The day after Thanksgiving I had the dubious honor of tuning the piano onstage for the tree lighting festivities at Pioneer Courthouse Square. This kind of events is always an interesting experience with lots of unknown factors for me as the piano’s caretaker.
The first disadvantage for this kind of event is the weather. Any outside event is going to present a tuning challenge. If it is cold or hot, or humid or dry, the piano will throw a fit and go way out of tune and in most cases, keep going out of tune as fast as I can tune it! This event was cold. High 30’s I think. And it was also wet! I had rain blowing in on me while I was tuning and even hitting the piano occasionally!
The next disadvantage for event tunings is you never know how much time you will have. I got there early and the performing group was warming up and testing the sound system. I was supposed to tune at 4:30 and they were still singing when 4:30 came and went. When I got on stage and started to tune, I overheard the group’s director talking with the TV newsman and learned I only had about 15 minutes to work! It normally takes about an hour to tune a piano in the best of conditions!
7′ Steinway B tucked in on the left. the NW Community Gospel Choir onstage.
You also never know what the background sound level will be when tuning for an event. I’ve tuned over sound checks, white noise (the worst), or even pressure washers! In this case the newsman was riling up the crowd and making them scream getting ready for his clip he was going to take in a few minutes. The bass player made eye contact with me and just shook his head.
So I had 15 minutes, the environment was horrible for the piano, and I could hardly hear to tune over the high noise level!
I just had to stick my head down inside this poor Steinway and work through the piano, tuning the worst notes until I ran out of time. In this kind of scenario, if they haven’t planned well for the tuner, I just have to do the best I can with the hand I get dealt! The piano sounded decent when I was done, but certainly wasn’t perfect. But, even if I had done a perfect tuning, within 20 minutes, there would have been notes out of tune just because of the cold!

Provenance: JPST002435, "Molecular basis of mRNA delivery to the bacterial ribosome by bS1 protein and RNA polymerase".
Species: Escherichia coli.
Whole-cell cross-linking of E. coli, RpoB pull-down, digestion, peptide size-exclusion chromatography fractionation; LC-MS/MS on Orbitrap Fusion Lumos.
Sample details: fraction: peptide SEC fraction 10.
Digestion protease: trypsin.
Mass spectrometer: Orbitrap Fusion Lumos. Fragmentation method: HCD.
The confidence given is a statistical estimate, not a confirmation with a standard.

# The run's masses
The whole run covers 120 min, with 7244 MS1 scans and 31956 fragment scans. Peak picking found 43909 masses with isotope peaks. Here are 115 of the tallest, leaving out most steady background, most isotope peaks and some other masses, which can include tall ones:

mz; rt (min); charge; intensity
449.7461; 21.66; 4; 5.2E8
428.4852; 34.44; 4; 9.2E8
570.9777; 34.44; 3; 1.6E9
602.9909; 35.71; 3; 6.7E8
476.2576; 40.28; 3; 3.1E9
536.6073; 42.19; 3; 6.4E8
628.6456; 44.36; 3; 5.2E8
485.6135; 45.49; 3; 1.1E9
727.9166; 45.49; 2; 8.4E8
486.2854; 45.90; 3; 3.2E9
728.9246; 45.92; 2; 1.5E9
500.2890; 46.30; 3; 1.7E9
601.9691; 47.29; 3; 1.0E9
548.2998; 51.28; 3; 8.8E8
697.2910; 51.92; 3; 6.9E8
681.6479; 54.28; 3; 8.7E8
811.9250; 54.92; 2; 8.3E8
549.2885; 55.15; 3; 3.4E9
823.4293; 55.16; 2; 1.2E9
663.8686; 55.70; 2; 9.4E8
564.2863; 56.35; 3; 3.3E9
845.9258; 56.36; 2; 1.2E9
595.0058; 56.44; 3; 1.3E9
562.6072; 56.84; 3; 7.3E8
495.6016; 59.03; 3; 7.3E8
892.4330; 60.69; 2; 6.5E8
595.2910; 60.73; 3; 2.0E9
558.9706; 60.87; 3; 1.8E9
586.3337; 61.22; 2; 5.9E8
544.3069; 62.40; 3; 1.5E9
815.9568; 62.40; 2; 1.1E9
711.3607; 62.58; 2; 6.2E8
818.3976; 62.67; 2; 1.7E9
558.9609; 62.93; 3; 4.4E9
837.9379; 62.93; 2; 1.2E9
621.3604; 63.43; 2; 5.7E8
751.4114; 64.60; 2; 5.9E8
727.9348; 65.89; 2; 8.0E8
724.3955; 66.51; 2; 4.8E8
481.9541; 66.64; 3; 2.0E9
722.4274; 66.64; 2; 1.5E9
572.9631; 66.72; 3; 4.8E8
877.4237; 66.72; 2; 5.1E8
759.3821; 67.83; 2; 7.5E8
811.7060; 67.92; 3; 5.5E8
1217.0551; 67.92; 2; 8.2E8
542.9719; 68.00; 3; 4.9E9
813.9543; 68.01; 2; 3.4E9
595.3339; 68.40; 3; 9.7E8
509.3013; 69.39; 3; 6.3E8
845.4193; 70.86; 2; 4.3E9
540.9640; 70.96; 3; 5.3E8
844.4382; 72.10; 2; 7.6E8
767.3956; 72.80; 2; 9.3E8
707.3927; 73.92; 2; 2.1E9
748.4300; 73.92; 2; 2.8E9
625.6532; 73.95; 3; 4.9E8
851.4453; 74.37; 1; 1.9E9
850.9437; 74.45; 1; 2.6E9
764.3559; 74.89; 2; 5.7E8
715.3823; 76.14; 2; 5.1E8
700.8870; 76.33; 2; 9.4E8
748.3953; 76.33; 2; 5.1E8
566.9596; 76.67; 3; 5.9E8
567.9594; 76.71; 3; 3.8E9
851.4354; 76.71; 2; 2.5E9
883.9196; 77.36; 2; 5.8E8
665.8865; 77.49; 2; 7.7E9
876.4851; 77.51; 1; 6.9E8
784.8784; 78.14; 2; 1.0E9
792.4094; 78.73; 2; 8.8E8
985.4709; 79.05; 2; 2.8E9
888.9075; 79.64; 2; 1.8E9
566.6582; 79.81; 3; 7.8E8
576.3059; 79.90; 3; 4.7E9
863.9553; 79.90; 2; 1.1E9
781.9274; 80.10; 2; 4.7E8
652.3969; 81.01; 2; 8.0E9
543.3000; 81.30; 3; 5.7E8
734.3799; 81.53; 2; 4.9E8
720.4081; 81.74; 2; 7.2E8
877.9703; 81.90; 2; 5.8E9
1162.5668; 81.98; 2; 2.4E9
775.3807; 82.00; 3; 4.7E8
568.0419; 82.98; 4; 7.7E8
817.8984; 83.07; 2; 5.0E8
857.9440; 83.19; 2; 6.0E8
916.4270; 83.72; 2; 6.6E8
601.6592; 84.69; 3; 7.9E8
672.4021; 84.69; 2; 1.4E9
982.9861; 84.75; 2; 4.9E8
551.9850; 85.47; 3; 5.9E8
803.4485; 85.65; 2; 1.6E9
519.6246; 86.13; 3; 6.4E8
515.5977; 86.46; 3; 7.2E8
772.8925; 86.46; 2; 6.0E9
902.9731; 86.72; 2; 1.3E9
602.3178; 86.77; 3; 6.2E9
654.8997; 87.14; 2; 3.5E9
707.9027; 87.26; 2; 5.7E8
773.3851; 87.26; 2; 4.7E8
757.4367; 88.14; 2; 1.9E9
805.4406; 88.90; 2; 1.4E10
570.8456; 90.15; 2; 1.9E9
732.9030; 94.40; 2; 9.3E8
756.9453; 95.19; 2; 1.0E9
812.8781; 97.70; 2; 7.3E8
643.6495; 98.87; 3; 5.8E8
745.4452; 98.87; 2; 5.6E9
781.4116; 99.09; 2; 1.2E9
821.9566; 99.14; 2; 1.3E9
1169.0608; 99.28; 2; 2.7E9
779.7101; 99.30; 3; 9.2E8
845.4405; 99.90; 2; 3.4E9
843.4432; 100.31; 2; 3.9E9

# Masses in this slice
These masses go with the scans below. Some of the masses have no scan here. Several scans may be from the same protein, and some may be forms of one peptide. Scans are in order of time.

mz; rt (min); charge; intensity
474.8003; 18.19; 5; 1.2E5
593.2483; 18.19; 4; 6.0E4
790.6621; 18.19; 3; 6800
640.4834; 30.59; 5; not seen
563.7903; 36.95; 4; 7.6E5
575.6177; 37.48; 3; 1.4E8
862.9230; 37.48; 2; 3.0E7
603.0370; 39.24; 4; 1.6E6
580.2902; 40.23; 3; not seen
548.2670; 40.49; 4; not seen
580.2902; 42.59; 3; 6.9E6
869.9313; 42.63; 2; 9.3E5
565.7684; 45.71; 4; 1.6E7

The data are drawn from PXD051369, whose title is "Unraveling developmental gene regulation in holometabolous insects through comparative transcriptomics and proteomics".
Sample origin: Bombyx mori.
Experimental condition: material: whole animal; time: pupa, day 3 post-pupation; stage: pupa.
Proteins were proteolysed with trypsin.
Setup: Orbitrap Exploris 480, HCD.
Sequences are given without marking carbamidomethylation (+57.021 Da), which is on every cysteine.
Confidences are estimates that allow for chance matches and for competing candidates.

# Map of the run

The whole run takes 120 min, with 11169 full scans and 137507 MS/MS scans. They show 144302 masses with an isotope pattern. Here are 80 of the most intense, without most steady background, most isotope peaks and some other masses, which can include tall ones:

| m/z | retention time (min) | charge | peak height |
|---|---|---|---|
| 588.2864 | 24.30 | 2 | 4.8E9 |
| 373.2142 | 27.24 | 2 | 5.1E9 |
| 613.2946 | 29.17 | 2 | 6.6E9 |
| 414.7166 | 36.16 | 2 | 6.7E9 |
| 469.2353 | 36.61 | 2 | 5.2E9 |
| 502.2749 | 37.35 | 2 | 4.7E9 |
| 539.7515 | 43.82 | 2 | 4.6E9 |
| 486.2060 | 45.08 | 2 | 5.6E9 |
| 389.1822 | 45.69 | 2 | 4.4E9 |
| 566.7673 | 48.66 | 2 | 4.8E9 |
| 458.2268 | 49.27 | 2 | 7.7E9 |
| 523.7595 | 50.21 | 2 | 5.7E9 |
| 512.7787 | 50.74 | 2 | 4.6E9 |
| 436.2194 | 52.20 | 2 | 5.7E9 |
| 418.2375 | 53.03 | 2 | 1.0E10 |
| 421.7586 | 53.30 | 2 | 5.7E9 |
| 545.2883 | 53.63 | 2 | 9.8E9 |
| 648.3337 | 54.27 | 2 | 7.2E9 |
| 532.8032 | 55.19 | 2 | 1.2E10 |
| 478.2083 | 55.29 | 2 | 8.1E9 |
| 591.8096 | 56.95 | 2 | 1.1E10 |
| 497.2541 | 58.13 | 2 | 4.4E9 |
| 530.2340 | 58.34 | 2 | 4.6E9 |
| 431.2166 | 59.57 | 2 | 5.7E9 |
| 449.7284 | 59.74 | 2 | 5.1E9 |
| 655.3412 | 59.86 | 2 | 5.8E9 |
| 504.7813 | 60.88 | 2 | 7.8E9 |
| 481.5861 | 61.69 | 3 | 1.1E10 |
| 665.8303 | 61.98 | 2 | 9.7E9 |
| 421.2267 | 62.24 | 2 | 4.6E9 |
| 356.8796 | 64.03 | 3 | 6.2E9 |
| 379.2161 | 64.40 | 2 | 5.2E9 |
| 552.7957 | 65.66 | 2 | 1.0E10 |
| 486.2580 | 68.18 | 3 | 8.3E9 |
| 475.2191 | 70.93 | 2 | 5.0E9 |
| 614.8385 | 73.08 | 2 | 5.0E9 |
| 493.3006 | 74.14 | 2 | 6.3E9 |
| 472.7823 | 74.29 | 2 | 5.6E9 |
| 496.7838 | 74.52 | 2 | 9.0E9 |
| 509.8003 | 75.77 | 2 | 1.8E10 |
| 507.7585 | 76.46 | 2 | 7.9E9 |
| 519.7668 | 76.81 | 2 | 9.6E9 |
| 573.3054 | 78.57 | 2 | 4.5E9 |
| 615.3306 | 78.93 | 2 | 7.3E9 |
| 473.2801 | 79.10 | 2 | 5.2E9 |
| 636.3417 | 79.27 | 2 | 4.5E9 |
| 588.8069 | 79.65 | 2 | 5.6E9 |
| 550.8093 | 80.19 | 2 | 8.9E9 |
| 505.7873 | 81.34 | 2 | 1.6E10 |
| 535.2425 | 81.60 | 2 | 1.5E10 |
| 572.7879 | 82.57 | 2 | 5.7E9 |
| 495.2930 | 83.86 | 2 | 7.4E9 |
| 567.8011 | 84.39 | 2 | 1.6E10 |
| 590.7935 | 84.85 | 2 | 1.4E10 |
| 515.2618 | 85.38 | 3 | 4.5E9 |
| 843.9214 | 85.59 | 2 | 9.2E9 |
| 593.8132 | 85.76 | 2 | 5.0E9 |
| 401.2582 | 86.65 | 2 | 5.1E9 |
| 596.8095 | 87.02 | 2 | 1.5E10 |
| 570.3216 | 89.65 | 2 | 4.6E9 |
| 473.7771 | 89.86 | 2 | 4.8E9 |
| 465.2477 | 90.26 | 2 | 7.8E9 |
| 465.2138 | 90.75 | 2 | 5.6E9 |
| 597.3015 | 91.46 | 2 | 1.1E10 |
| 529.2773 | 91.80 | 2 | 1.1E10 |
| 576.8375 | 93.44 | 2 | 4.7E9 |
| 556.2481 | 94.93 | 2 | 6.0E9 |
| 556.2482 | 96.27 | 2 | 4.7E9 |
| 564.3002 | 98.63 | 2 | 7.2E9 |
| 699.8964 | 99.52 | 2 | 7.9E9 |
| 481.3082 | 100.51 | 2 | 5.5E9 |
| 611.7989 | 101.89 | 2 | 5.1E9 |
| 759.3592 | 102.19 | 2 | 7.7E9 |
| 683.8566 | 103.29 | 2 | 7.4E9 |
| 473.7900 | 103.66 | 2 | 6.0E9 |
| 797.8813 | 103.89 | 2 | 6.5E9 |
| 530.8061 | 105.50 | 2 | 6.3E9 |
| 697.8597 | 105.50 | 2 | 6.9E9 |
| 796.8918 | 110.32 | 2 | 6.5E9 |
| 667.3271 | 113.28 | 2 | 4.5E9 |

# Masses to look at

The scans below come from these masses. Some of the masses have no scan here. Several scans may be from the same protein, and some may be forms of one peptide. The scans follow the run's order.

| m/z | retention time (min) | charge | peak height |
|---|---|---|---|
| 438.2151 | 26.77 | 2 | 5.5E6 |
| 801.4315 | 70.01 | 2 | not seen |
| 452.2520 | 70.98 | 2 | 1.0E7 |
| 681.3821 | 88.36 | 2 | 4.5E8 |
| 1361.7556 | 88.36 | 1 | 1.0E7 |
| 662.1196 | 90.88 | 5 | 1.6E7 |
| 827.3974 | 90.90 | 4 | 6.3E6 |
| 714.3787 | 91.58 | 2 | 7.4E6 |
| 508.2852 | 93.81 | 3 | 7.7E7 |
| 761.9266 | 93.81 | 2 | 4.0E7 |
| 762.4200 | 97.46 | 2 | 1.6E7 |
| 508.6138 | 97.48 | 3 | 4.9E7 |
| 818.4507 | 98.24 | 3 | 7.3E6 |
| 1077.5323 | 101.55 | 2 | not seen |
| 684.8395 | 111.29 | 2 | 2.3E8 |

Oh well. It was an adventure.
This video was from last year’s ceremony, but Pink Martini performed this year as well. I hope the piano sounded good for them!
I recently had the opportunity to tune an 1888 Vose & Sons upright. Its amazing to play an instrument that has so much history! My Great-Great-Grandmother could have played this instrument! This particular piano was shipped around the horn of South America (before the Panama Canal) and sold from San Francisco in the late 1880’s.
As interesting as old pianos are, there are plenty of tricks and risks when working with them. Most pianos made before 1900 weren’t actually designed to be tuned to our modern A440 standard of pitch. The combined high tension of 200 strings on a modern piano creates about 40,000lbs of pressure on the iron plate. Smaller, lighter metal plates and weaker (and often corroded) strings on old pianos often can’t hold up to that kind of tension. They weren’t created to withstand that amount, and they have over 100 years of wear on the original materials.
So when I start to tune an antique piano, I have to decide where to tune it. First I will check to see if there are any missing or replaced strings which would indicate a history of strings breaking. Then I will measure the pitches of several notes through the piano to find out approximately where the piano’s string tension currently is. If all looks good, no broken or replaced and no or minimal corrosion on the strings, and it is fairly close to pitch, I will carefully tune it to our modern A440. That way the piano can be played with other instruments and it helps the player develop a good sense of modern pitch. If there are broken, replaced or corroded strings, I will usually tune the piano to a lower standard, usually (but sometimes a good deal lower) A435 or A432.
Deciding what pitch standard to use is the most stressful and dangerous part of working with older pianos. If I choose incorrectly, strings could break which mean costly repairs and several return visits to tune brand new strings which go out of tune constantly while the new piano wire continues to stretch over 1-2 years.
Old pianos also have odd and non-standard parts which are often brittle and fragile with age. So not only do they break easily, but they are hard to replace or reproduce.
This well-built 1888 Vose & Sons had some replaced strings and was a good bit lower than A440. I chose A435 as a good place to tune and it sounded great when I was finished. I eased a couple tight parts to help the action move faster, and everything responded well to my work. The piano sounded and played much better when I was done! The owner was happy and I was satisfied in “doing no harm” and keeping a beautiful old piano working well for its owners.
I’ve recently been tuning a piano for a play at the Portland Center Stage. The particular stage this play uses is very small and dim, with the piano behind a mesh-covered dividing wall. I came and tuned early in the morning and the main lights were on motion sensors that only stayed lit for about 5 minutes. So I tuned this Baldwin with only my LED mini flashlight as a light source!